A number of years back, my friends Bruce and Nancy Cole Silverman of the Los Angeles area told me a hair-raising story.
Seems a house that Nancy owned had been taken over by – were they crazies? Were they right wing neo-Nazi fanatics? Were they forgers acting on bizarre economic and legal theories? Were they a gun-toting militia? Or were they just plain outright thieves?
Turns out they were all of the above. Posing first as simple renters, they ended up trying to claim Nancy’s house lock, stock and deed, using a variety of forged documents. The FBI got on the case and Nancy finally got her house back. But not before the so-called "sovereign citizens" who tried to rip her off caused enough grief to turn your hair gray and leave you chewing on a stick.
Recently, Nancy (That's her on the left.) told the story as a work of fiction called “When In Doubt—Don’t!” I’m not in love with the title nor with the off-topic book jacket design, but the story is both a can't-put-it-down chiller and a romance, whose timeliness has been amplified by a recent article in the New York Times.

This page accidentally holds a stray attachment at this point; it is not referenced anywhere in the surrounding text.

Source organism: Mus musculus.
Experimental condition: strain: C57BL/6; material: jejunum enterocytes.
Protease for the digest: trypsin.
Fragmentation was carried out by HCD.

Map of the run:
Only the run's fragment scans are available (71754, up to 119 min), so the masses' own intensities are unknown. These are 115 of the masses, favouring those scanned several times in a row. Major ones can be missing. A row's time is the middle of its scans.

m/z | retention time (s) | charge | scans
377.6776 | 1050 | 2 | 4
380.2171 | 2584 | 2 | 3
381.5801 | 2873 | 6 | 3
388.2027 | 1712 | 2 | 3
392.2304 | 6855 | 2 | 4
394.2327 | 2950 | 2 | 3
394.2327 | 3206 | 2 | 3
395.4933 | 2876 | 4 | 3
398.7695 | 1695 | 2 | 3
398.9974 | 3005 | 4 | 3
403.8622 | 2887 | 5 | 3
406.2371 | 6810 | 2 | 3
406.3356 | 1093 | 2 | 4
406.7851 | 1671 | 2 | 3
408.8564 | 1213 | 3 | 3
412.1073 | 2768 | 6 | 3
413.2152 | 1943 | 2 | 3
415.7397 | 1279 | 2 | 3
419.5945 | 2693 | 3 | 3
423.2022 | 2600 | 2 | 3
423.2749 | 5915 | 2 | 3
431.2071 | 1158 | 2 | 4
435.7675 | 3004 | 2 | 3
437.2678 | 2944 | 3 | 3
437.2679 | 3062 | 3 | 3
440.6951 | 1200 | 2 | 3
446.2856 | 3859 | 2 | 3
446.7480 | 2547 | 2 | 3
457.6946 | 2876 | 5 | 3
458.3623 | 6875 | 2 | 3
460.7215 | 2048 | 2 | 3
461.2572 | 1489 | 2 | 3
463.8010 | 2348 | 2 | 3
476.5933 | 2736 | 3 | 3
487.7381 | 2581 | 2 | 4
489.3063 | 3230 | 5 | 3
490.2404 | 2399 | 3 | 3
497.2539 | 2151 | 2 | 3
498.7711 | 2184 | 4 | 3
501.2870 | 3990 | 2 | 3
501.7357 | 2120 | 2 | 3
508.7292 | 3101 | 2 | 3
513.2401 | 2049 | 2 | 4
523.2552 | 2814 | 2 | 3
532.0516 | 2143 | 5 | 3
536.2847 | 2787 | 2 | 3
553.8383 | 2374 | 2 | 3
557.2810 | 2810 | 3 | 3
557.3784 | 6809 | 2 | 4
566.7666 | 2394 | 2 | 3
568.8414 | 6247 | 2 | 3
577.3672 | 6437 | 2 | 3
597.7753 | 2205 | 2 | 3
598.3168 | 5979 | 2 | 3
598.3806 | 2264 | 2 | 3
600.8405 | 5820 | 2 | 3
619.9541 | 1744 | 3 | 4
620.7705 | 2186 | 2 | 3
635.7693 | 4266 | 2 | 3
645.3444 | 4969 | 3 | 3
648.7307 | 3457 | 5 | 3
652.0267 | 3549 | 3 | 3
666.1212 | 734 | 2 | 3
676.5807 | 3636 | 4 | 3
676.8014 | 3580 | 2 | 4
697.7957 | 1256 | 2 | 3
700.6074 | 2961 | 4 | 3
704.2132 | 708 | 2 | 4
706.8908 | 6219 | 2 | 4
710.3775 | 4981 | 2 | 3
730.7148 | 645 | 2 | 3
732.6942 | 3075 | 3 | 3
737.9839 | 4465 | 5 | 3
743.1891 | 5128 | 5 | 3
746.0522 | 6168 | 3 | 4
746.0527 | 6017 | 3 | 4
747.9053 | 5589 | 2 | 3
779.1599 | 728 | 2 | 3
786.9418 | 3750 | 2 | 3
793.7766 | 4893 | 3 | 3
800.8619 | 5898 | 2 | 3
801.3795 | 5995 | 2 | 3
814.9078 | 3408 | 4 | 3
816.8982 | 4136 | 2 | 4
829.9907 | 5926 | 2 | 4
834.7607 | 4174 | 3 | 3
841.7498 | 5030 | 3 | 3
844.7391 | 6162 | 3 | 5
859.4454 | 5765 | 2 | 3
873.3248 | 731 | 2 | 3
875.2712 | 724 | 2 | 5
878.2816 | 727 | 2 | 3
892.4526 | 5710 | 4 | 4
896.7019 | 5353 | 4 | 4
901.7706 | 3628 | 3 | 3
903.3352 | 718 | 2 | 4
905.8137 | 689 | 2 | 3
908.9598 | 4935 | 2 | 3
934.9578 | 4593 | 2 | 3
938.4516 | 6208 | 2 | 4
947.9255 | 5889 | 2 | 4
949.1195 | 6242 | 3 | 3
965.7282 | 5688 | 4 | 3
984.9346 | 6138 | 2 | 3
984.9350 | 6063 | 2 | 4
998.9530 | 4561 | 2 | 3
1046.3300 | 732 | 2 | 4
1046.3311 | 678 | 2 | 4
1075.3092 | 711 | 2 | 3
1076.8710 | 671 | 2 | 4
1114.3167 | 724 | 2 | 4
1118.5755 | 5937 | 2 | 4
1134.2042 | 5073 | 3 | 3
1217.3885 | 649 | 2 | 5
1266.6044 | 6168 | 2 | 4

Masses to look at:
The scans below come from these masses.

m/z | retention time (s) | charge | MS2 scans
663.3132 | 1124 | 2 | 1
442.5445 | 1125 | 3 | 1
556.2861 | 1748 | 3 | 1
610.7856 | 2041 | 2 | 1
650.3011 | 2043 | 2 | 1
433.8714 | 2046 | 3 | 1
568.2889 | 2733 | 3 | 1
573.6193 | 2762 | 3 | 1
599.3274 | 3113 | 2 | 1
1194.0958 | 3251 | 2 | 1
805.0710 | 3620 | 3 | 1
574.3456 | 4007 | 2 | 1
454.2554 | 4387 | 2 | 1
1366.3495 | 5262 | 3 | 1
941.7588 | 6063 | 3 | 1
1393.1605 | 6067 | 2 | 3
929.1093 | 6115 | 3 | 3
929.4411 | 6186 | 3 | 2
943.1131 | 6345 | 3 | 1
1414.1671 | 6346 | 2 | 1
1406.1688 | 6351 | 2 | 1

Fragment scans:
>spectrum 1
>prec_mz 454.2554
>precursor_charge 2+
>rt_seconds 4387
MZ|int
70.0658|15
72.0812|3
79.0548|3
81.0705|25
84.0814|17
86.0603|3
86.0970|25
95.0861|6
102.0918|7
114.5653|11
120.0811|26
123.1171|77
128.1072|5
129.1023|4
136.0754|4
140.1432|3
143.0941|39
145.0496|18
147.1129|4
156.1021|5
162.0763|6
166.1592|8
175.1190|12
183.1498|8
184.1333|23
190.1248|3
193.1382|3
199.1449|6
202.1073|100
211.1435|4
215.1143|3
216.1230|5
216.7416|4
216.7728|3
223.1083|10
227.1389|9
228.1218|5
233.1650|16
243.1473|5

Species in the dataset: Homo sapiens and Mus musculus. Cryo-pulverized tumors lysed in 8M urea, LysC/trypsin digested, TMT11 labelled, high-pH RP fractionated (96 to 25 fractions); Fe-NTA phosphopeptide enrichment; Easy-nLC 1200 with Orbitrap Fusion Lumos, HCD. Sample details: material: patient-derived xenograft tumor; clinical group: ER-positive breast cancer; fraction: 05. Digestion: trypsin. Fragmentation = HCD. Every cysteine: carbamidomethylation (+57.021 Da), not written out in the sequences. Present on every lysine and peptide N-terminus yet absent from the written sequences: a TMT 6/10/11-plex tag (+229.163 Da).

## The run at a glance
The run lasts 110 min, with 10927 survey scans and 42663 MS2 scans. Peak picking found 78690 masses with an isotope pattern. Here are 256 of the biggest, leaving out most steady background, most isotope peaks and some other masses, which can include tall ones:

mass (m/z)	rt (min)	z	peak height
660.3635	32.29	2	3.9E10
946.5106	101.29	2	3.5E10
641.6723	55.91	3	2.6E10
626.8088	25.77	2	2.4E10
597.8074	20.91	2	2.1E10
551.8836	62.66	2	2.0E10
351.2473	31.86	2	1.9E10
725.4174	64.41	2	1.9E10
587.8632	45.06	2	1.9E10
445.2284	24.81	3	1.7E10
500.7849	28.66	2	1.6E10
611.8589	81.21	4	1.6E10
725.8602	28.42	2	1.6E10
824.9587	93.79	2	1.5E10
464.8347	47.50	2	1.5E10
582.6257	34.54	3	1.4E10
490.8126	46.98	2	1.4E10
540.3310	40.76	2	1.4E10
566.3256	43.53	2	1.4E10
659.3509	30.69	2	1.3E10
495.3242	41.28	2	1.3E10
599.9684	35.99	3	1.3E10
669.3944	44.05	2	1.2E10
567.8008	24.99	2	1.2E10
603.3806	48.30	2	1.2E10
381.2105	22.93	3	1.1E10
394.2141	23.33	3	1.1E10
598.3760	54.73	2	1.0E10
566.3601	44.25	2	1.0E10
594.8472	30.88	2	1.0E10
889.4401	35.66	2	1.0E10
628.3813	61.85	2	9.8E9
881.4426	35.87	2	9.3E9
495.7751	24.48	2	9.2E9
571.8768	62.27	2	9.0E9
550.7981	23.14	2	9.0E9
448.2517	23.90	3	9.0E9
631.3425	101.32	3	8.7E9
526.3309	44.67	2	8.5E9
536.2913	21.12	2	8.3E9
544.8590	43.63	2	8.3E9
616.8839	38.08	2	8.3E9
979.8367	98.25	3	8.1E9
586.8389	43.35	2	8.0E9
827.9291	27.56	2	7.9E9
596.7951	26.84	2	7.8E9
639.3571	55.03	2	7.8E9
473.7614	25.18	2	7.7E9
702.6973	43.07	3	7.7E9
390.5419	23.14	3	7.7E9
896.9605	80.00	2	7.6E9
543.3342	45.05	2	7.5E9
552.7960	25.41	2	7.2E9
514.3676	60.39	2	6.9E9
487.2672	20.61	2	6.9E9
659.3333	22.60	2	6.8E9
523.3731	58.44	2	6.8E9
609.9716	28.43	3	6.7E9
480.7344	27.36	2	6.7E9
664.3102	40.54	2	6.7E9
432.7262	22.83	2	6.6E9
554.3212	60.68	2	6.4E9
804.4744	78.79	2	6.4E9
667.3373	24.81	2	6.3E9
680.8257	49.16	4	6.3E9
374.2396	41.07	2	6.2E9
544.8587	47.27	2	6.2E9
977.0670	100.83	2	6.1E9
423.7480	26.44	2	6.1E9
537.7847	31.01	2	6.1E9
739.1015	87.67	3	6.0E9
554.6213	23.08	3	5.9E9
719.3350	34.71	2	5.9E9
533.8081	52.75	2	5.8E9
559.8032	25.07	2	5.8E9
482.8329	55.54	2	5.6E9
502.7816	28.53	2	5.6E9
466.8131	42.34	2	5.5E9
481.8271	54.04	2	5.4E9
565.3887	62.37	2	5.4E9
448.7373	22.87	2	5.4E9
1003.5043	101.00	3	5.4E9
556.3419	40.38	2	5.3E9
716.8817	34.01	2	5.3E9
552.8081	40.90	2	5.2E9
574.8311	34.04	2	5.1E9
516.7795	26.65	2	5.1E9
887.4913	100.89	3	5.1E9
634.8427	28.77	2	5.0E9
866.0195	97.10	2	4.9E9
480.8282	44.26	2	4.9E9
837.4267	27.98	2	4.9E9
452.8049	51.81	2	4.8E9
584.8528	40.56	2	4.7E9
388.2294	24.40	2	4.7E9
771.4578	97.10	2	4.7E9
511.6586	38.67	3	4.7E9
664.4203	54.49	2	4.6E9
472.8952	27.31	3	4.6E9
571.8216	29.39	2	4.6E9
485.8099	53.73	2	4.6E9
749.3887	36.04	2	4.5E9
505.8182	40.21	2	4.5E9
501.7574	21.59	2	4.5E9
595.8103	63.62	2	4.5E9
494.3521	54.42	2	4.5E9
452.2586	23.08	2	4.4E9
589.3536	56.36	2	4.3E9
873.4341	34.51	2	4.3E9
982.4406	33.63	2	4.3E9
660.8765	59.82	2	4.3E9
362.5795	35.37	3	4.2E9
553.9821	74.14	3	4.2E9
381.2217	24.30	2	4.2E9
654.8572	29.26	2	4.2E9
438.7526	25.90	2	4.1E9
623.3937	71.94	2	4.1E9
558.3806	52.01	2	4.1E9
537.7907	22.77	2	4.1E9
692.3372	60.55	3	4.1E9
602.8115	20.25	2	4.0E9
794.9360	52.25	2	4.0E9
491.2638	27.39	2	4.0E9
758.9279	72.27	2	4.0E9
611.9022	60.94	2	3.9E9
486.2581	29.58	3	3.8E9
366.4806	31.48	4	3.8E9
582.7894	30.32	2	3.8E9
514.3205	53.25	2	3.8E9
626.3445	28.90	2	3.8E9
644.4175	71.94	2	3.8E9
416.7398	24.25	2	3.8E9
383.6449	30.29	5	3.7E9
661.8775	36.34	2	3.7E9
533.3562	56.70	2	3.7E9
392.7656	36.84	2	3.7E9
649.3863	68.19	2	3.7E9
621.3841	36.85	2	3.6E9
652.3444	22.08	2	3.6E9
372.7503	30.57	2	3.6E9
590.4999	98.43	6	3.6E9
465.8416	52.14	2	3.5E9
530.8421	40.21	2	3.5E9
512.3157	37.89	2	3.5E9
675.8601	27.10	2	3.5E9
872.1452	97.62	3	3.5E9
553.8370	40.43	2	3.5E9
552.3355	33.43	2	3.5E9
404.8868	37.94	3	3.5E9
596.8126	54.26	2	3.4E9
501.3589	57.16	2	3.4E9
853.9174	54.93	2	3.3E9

I strongly recommend that you read the Times article here, before racing off to Amazon.com to order Nancy’s book, here. But when you do, understand that these batcrap crazy thugs, somewhere to the right of the right wing Tea Party movement, are what happens when ignorance and misinformation gets not only tolerated in this society, but allowed to flourish as a business, driven by "educational seminars" that the Federal Trade Commission ought to sledgehammer out of existence.
Ignore these sociopathic lunatics (that’s the most charitable description I can use to describe the "sovereign citizens" movement and its members) and it could affect your credit rating, your ability to find a job, your peace of mind – and many thousands of dollars in legal fees, even if, after months or years of clearing up fraudulent liens against your property, you get to keep the house you bought and paid for.